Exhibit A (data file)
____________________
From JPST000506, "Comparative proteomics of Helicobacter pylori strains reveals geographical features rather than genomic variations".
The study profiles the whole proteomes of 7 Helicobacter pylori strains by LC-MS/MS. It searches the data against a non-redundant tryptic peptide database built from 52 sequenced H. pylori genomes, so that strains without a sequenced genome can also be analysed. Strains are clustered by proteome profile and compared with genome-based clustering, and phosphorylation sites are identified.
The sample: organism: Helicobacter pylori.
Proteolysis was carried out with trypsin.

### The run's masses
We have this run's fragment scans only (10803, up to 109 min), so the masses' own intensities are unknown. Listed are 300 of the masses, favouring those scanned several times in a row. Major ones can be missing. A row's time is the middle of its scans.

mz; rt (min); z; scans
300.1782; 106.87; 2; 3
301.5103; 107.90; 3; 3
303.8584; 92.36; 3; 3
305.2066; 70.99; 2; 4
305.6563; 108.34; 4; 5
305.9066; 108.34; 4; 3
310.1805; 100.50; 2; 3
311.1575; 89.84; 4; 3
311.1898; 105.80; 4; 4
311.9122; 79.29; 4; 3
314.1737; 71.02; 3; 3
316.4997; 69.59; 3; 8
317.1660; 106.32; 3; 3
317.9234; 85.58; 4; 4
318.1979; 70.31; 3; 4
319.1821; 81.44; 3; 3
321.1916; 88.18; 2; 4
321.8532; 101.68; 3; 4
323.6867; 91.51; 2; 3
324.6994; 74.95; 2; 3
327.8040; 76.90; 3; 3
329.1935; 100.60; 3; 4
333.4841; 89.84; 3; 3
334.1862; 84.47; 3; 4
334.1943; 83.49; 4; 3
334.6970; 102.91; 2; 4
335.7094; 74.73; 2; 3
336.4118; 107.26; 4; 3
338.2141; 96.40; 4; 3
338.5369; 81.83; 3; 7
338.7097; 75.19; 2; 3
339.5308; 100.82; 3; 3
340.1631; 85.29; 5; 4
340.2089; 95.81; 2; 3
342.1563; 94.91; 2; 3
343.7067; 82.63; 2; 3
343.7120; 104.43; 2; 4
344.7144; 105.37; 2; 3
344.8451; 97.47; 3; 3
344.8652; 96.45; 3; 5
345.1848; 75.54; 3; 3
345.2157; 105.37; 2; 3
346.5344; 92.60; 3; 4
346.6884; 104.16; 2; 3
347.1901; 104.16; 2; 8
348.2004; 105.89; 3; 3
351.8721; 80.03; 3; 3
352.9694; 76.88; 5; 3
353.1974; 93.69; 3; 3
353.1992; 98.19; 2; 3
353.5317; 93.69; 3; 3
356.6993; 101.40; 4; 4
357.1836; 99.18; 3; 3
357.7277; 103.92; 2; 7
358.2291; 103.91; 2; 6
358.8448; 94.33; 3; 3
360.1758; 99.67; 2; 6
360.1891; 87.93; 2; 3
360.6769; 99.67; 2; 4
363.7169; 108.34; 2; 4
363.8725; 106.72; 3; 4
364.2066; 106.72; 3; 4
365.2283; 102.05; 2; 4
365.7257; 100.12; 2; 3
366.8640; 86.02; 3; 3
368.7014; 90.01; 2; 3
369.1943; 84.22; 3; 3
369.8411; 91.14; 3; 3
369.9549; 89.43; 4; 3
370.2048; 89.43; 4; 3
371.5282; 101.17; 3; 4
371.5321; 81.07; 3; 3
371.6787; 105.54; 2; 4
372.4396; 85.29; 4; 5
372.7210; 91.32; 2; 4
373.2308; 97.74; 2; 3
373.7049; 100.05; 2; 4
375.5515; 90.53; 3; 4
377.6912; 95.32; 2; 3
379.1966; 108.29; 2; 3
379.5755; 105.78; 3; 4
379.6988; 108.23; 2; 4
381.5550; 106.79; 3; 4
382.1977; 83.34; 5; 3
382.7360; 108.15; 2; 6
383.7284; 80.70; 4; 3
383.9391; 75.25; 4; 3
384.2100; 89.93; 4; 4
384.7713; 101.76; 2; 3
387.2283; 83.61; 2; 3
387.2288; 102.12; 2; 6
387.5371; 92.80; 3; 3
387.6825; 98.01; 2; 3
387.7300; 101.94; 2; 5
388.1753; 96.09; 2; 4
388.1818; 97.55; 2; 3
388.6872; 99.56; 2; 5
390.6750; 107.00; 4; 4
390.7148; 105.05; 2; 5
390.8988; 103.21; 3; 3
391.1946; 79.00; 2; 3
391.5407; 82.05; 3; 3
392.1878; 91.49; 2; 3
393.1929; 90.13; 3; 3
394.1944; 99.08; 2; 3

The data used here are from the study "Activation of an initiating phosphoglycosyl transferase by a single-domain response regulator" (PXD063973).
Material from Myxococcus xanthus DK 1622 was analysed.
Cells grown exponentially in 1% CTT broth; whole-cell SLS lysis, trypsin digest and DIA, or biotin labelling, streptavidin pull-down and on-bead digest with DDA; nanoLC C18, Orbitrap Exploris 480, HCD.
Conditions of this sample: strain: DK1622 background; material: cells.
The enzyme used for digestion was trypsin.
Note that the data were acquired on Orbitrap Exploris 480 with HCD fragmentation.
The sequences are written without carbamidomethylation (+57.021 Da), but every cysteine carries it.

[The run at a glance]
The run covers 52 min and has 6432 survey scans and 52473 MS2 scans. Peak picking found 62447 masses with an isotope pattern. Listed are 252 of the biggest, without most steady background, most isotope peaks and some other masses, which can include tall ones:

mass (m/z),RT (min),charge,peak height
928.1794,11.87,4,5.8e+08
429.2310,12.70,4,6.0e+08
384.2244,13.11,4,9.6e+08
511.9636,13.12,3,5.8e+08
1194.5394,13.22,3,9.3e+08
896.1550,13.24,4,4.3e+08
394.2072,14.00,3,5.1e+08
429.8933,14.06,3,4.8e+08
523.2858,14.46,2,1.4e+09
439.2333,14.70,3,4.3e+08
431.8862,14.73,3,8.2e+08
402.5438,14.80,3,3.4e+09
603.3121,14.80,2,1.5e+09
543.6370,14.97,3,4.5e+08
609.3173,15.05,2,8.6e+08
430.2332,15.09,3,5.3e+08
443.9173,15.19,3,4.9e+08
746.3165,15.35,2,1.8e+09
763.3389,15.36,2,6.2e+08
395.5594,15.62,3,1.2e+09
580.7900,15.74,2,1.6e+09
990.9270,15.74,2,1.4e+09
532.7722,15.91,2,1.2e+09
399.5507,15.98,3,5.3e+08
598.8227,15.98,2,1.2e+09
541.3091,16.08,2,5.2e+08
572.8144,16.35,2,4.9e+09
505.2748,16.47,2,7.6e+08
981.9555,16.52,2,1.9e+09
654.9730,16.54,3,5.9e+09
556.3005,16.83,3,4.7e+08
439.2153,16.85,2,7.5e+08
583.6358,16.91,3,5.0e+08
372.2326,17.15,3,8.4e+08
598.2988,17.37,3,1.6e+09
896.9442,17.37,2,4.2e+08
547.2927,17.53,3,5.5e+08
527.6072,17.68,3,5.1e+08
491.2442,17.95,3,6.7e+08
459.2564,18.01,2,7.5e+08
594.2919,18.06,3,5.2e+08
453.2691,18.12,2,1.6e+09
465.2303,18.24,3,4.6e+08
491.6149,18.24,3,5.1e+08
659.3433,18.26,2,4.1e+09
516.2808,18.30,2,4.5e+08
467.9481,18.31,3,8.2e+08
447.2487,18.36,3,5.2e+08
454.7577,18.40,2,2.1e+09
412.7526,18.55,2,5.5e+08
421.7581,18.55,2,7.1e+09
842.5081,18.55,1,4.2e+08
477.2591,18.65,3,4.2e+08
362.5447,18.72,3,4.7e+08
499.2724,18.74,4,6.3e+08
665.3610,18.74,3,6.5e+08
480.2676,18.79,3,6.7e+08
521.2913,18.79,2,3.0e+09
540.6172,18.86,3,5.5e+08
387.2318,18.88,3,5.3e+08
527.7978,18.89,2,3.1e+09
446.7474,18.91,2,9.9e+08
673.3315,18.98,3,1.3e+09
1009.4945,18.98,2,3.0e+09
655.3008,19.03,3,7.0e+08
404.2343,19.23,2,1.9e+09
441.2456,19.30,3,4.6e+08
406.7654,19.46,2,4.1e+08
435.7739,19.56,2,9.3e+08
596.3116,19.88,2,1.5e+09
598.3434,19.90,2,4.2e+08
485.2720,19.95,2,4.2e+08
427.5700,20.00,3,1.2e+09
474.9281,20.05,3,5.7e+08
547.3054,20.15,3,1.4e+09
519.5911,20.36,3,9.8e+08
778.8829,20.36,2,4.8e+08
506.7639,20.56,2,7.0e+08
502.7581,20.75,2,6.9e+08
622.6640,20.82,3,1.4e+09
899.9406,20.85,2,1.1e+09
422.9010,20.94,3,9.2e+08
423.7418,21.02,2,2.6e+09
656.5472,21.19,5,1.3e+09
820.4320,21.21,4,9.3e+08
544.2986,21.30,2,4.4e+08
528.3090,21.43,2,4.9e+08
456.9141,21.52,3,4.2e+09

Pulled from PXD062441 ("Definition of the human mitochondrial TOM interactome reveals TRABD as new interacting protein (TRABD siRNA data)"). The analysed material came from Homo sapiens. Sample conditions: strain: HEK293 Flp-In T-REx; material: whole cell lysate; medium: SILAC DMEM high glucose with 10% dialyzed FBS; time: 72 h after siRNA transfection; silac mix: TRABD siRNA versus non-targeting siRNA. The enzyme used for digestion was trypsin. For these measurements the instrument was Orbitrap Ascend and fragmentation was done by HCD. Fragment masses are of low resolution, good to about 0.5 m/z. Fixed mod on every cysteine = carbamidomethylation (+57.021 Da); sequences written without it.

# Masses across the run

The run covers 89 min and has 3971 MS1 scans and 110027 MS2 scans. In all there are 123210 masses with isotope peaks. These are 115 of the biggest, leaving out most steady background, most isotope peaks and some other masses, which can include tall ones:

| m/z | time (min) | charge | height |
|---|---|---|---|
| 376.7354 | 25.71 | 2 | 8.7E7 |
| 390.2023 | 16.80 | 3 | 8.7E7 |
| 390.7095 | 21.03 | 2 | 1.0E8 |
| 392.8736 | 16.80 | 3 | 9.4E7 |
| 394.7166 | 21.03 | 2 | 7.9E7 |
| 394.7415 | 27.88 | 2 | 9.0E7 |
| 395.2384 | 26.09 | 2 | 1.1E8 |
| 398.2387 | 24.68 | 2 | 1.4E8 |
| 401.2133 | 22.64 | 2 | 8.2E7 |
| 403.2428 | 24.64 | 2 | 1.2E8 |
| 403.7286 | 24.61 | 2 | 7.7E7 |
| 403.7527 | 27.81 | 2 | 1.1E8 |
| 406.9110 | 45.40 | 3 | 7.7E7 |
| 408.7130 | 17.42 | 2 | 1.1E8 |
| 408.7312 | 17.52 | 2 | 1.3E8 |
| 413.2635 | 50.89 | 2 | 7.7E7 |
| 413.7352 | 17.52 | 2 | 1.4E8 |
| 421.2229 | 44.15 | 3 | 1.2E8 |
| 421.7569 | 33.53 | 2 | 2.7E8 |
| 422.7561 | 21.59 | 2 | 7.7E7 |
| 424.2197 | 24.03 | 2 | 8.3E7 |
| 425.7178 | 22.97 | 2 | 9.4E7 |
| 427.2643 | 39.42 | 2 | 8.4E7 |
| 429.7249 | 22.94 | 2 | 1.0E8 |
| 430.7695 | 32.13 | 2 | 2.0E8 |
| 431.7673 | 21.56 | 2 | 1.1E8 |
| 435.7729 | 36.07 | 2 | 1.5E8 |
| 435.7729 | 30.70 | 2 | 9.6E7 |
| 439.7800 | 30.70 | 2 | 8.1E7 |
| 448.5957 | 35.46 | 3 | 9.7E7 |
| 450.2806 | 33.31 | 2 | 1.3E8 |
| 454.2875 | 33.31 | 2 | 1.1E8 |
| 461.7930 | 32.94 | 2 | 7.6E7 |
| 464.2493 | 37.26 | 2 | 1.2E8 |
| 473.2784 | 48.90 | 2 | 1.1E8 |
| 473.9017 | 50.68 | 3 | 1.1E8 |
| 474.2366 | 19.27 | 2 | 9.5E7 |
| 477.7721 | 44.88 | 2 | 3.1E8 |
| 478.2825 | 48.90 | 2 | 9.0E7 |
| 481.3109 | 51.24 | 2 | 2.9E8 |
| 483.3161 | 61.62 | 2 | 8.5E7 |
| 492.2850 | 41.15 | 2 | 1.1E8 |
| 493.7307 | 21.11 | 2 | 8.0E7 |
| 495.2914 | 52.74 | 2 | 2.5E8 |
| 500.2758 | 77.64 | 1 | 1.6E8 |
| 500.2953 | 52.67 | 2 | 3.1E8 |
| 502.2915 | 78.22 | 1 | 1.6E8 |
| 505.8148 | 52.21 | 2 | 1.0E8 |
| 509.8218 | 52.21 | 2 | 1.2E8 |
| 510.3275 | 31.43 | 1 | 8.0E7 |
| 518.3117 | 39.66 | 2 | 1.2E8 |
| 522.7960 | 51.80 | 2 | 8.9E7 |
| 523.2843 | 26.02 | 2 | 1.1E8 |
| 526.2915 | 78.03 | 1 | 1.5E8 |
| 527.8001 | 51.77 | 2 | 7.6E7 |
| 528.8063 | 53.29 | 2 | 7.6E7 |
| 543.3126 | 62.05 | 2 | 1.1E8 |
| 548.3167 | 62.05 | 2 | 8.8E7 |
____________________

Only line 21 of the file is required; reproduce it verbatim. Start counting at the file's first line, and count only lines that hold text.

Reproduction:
317.9234; 85.58; 4; 4